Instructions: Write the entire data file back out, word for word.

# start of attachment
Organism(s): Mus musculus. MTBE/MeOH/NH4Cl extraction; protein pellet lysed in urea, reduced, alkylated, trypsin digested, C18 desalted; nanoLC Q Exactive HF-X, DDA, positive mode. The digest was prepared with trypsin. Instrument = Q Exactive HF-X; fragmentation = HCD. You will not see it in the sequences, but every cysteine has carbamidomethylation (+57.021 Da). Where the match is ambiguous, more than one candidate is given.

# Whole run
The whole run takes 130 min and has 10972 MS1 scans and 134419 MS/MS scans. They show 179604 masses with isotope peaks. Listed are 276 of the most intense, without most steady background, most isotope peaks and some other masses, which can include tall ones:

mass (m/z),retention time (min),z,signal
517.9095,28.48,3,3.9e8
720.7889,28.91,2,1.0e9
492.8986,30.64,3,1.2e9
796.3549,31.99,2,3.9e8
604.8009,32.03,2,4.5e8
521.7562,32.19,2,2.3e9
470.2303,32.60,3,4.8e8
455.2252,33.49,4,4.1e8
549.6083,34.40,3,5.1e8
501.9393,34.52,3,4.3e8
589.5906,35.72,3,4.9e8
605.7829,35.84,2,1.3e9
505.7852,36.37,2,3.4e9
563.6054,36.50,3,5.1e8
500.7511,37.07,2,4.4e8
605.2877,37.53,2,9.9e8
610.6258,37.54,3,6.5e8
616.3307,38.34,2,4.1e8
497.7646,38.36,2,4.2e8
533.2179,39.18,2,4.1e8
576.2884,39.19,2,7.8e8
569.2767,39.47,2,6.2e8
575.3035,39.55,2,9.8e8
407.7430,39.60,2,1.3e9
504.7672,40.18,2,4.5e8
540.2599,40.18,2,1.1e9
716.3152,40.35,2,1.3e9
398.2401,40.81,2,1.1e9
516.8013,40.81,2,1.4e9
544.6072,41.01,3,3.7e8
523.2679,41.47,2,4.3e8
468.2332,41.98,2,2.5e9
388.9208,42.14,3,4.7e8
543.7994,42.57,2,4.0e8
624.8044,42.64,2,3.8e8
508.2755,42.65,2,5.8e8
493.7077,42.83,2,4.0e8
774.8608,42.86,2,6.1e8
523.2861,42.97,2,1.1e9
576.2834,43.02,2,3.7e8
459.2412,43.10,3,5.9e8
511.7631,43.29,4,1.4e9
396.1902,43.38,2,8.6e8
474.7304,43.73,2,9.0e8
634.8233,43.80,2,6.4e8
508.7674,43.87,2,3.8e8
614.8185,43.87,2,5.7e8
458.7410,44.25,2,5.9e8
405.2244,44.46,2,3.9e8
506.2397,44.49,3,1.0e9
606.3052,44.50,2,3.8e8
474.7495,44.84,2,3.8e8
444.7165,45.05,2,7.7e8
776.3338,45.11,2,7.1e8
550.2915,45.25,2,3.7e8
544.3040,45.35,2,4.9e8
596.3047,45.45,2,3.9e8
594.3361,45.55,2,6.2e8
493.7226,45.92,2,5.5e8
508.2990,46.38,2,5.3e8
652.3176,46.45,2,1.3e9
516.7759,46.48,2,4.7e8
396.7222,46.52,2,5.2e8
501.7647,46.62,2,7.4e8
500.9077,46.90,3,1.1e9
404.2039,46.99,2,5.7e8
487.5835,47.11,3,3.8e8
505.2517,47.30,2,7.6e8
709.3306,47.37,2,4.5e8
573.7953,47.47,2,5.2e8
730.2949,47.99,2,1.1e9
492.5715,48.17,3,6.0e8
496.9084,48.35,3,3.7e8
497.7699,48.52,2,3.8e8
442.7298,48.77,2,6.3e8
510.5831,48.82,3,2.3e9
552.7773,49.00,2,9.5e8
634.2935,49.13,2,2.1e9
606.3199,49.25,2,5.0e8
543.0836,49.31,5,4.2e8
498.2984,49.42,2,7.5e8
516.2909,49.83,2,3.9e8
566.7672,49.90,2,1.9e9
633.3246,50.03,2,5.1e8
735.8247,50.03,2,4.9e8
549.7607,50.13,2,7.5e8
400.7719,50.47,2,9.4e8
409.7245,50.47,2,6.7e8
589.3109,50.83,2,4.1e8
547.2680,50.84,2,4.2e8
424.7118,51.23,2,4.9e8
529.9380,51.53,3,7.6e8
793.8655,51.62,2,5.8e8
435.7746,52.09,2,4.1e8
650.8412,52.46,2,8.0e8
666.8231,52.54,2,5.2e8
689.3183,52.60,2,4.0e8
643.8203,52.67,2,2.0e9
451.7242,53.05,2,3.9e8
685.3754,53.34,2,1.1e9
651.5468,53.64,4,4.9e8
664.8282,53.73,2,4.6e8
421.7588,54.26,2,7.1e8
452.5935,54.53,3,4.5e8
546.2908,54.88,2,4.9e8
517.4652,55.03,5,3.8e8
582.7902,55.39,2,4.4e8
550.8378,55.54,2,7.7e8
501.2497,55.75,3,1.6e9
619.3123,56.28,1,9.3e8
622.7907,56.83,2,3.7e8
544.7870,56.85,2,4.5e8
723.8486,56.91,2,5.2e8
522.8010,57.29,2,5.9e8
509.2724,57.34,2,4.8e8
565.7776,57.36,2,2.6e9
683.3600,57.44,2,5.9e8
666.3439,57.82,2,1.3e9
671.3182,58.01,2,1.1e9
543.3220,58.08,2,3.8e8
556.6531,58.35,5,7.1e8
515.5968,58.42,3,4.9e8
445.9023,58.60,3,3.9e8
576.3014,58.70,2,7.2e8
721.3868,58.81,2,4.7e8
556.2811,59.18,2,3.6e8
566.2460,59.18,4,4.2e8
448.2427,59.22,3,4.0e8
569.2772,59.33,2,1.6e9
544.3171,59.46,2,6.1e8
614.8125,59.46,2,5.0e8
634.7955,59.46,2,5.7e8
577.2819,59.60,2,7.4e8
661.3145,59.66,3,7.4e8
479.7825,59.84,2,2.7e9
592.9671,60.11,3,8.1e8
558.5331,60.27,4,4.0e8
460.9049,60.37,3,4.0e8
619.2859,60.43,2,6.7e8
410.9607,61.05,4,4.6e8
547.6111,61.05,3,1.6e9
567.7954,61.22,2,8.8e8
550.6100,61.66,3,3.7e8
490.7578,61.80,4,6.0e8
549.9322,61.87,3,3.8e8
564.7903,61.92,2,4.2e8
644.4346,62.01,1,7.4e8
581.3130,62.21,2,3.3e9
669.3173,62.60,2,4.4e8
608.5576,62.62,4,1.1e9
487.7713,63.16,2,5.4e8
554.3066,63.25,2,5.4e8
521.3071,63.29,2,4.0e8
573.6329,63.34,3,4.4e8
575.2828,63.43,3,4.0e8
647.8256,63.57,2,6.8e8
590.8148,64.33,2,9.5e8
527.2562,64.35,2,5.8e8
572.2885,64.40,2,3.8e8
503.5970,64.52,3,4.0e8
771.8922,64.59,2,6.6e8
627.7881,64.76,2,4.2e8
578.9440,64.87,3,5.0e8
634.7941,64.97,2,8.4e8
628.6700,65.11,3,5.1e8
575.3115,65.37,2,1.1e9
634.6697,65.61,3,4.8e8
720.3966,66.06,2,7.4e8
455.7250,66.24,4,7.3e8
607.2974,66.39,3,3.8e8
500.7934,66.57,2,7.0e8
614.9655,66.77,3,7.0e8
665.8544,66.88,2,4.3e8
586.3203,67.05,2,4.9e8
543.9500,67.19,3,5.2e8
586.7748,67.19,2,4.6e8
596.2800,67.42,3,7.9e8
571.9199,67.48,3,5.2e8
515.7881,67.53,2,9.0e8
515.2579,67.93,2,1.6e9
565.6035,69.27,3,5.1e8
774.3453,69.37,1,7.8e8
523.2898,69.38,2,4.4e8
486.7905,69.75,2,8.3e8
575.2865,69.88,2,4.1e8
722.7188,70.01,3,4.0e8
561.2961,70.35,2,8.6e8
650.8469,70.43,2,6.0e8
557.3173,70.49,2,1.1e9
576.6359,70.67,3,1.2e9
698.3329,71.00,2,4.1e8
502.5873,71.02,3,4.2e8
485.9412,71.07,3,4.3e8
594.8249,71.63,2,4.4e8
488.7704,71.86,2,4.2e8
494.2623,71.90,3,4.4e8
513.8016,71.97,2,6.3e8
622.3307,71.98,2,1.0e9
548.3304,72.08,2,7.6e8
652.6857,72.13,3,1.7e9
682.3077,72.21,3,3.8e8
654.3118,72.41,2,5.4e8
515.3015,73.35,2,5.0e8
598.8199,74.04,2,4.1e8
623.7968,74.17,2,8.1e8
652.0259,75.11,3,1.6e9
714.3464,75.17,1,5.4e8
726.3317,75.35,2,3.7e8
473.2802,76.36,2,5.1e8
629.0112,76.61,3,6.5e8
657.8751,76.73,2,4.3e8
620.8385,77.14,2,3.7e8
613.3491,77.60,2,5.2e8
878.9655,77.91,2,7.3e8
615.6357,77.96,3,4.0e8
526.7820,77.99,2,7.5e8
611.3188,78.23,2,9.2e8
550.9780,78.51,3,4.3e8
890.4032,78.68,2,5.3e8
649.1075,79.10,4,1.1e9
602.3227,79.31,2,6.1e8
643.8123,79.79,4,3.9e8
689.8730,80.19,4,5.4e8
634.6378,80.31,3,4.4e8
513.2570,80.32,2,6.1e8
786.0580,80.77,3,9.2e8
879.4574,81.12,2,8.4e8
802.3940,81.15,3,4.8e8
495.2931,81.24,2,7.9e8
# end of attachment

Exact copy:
Organism(s): Mus musculus. MTBE/MeOH/NH4Cl extraction; protein pellet lysed in urea, reduced, alkylated, trypsin digested, C18 desalted; nanoLC Q Exactive HF-X, DDA, positive mode. The digest was prepared with trypsin. Instrument = Q Exactive HF-X; fragmentation = HCD. You will not see it in the sequences, but every cysteine has carbamidomethylation (+57.021 Da). Where the match is ambiguous, more than one candidate is given.

# Whole run
The whole run takes 130 min and has 10972 MS1 scans and 134419 MS/MS scans. They show 179604 masses with isotope peaks. Listed are 276 of the most intense, without most steady background, most isotope peaks and some other masses, which can include tall ones:

mass (m/z),retention time (min),z,signal
517.9095,28.48,3,3.9e8
720.7889,28.91,2,1.0e9
492.8986,30.64,3,1.2e9
796.3549,31.99,2,3.9e8
604.8009,32.03,2,4.5e8
521.7562,32.19,2,2.3e9
470.2303,32.60,3,4.8e8
455.2252,33.49,4,4.1e8
549.6083,34.40,3,5.1e8
501.9393,34.52,3,4.3e8
589.5906,35.72,3,4.9e8
605.7829,35.84,2,1.3e9
505.7852,36.37,2,3.4e9
563.6054,36.50,3,5.1e8
500.7511,37.07,2,4.4e8
605.2877,37.53,2,9.9e8
610.6258,37.54,3,6.5e8
616.3307,38.34,2,4.1e8
497.7646,38.36,2,4.2e8
533.2179,39.18,2,4.1e8
576.2884,39.19,2,7.8e8
569.2767,39.47,2,6.2e8
575.3035,39.55,2,9.8e8
407.7430,39.60,2,1.3e9
504.7672,40.18,2,4.5e8
540.2599,40.18,2,1.1e9
716.3152,40.35,2,1.3e9
398.2401,40.81,2,1.1e9
516.8013,40.81,2,1.4e9
544.6072,41.01,3,3.7e8
523.2679,41.47,2,4.3e8
468.2332,41.98,2,2.5e9
388.9208,42.14,3,4.7e8
543.7994,42.57,2,4.0e8
624.8044,42.64,2,3.8e8
508.2755,42.65,2,5.8e8
493.7077,42.83,2,4.0e8
774.8608,42.86,2,6.1e8
523.2861,42.97,2,1.1e9
576.2834,43.02,2,3.7e8
459.2412,43.10,3,5.9e8
511.7631,43.29,4,1.4e9
396.1902,43.38,2,8.6e8
474.7304,43.73,2,9.0e8
634.8233,43.80,2,6.4e8
508.7674,43.87,2,3.8e8
614.8185,43.87,2,5.7e8
458.7410,44.25,2,5.9e8
405.2244,44.46,2,3.9e8
506.2397,44.49,3,1.0e9
606.3052,44.50,2,3.8e8
474.7495,44.84,2,3.8e8
444.7165,45.05,2,7.7e8
776.3338,45.11,2,7.1e8
550.2915,45.25,2,3.7e8
544.3040,45.35,2,4.9e8
596.3047,45.45,2,3.9e8
594.3361,45.55,2,6.2e8
493.7226,45.92,2,5.5e8
508.2990,46.38,2,5.3e8
652.3176,46.45,2,1.3e9
516.7759,46.48,2,4.7e8
396.7222,46.52,2,5.2e8
501.7647,46.62,2,7.4e8
500.9077,46.90,3,1.1e9
404.2039,46.99,2,5.7e8
487.5835,47.11,3,3.8e8
505.2517,47.30,2,7.6e8
709.3306,47.37,2,4.5e8
573.7953,47.47,2,5.2e8
730.2949,47.99,2,1.1e9
492.5715,48.17,3,6.0e8
496.9084,48.35,3,3.7e8
497.7699,48.52,2,3.8e8
442.7298,48.77,2,6.3e8
510.5831,48.82,3,2.3e9
552.7773,49.00,2,9.5e8
634.2935,49.13,2,2.1e9
606.3199,49.25,2,5.0e8
543.0836,49.31,5,4.2e8
498.2984,49.42,2,7.5e8
516.2909,49.83,2,3.9e8
566.7672,49.90,2,1.9e9
633.3246,50.03,2,5.1e8
735.8247,50.03,2,4.9e8
549.7607,50.13,2,7.5e8
400.7719,50.47,2,9.4e8
409.7245,50.47,2,6.7e8
589.3109,50.83,2,4.1e8
547.2680,50.84,2,4.2e8
424.7118,51.23,2,4.9e8
529.9380,51.53,3,7.6e8
793.8655,51.62,2,5.8e8
435.7746,52.09,2,4.1e8
650.8412,52.46,2,8.0e8
666.8231,52.54,2,5.2e8
689.3183,52.60,2,4.0e8
643.8203,52.67,2,2.0e9
451.7242,53.05,2,3.9e8
685.3754,53.34,2,1.1e9
651.5468,53.64,4,4.9e8
664.8282,53.73,2,4.6e8
421.7588,54.26,2,7.1e8
452.5935,54.53,3,4.5e8
546.2908,54.88,2,4.9e8
517.4652,55.03,5,3.8e8
582.7902,55.39,2,4.4e8
550.8378,55.54,2,7.7e8
501.2497,55.75,3,1.6e9
619.3123,56.28,1,9.3e8
622.7907,56.83,2,3.7e8
544.7870,56.85,2,4.5e8
723.8486,56.91,2,5.2e8
522.8010,57.29,2,5.9e8
509.2724,57.34,2,4.8e8
565.7776,57.36,2,2.6e9
683.3600,57.44,2,5.9e8
666.3439,57.82,2,1.3e9
671.3182,58.01,2,1.1e9
543.3220,58.08,2,3.8e8
556.6531,58.35,5,7.1e8
515.5968,58.42,3,4.9e8
445.9023,58.60,3,3.9e8
576.3014,58.70,2,7.2e8
721.3868,58.81,2,4.7e8
556.2811,59.18,2,3.6e8
566.2460,59.18,4,4.2e8
448.2427,59.22,3,4.0e8
569.2772,59.33,2,1.6e9
544.3171,59.46,2,6.1e8
614.8125,59.46,2,5.0e8
634.7955,59.46,2,5.7e8
577.2819,59.60,2,7.4e8
661.3145,59.66,3,7.4e8
479.7825,59.84,2,2.7e9
592.9671,60.11,3,8.1e8
558.5331,60.27,4,4.0e8
460.9049,60.37,3,4.0e8
619.2859,60.43,2,6.7e8
410.9607,61.05,4,4.6e8
547.6111,61.05,3,1.6e9
567.7954,61.22,2,8.8e8
550.6100,61.66,3,3.7e8
490.7578,61.80,4,6.0e8
549.9322,61.87,3,3.8e8
564.7903,61.92,2,4.2e8
644.4346,62.01,1,7.4e8
581.3130,62.21,2,3.3e9
669.3173,62.60,2,4.4e8
608.5576,62.62,4,1.1e9
487.7713,63.16,2,5.4e8
554.3066,63.25,2,5.4e8
521.3071,63.29,2,4.0e8
573.6329,63.34,3,4.4e8
575.2828,63.43,3,4.0e8
647.8256,63.57,2,6.8e8
590.8148,64.33,2,9.5e8
527.2562,64.35,2,5.8e8
572.2885,64.40,2,3.8e8
503.5970,64.52,3,4.0e8
771.8922,64.59,2,6.6e8
627.7881,64.76,2,4.2e8
578.9440,64.87,3,5.0e8
634.7941,64.97,2,8.4e8
628.6700,65.11,3,5.1e8
575.3115,65.37,2,1.1e9
634.6697,65.61,3,4.8e8
720.3966,66.06,2,7.4e8
455.7250,66.24,4,7.3e8
607.2974,66.39,3,3.8e8
500.7934,66.57,2,7.0e8
614.9655,66.77,3,7.0e8
665.8544,66.88,2,4.3e8
586.3203,67.05,2,4.9e8
543.9500,67.19,3,5.2e8
586.7748,67.19,2,4.6e8
596.2800,67.42,3,7.9e8
571.9199,67.48,3,5.2e8
515.7881,67.53,2,9.0e8
515.2579,67.93,2,1.6e9
565.6035,69.27,3,5.1e8
774.3453,69.37,1,7.8e8
523.2898,69.38,2,4.4e8
486.7905,69.75,2,8.3e8
575.2865,69.88,2,4.1e8
722.7188,70.01,3,4.0e8
561.2961,70.35,2,8.6e8
650.8469,70.43,2,6.0e8
557.3173,70.49,2,1.1e9
576.6359,70.67,3,1.2e9
698.3329,71.00,2,4.1e8
502.5873,71.02,3,4.2e8
485.9412,71.07,3,4.3e8
594.8249,71.63,2,4.4e8
488.7704,71.86,2,4.2e8
494.2623,71.90,3,4.4e8
513.8016,71.97,2,6.3e8
622.3307,71.98,2,1.0e9
548.3304,72.08,2,7.6e8
652.6857,72.13,3,1.7e9
682.3077,72.21,3,3.8e8
654.3118,72.41,2,5.4e8
515.3015,73.35,2,5.0e8
598.8199,74.04,2,4.1e8
623.7968,74.17,2,8.1e8
652.0259,75.11,3,1.6e9
714.3464,75.17,1,5.4e8
726.3317,75.35,2,3.7e8
473.2802,76.36,2,5.1e8
629.0112,76.61,3,6.5e8
657.8751,76.73,2,4.3e8
620.8385,77.14,2,3.7e8
613.3491,77.60,2,5.2e8
878.9655,77.91,2,7.3e8
615.6357,77.96,3,4.0e8
526.7820,77.99,2,7.5e8
611.3188,78.23,2,9.2e8
550.9780,78.51,3,4.3e8
890.4032,78.68,2,5.3e8
649.1075,79.10,4,1.1e9
602.3227,79.31,2,6.1e8
643.8123,79.79,4,3.9e8
689.8730,80.19,4,5.4e8
634.6378,80.31,3,4.4e8
513.2570,80.32,2,6.1e8
786.0580,80.77,3,9.2e8
879.4574,81.12,2,8.4e8
802.3940,81.15,3,4.8e8
495.2931,81.24,2,7.9e8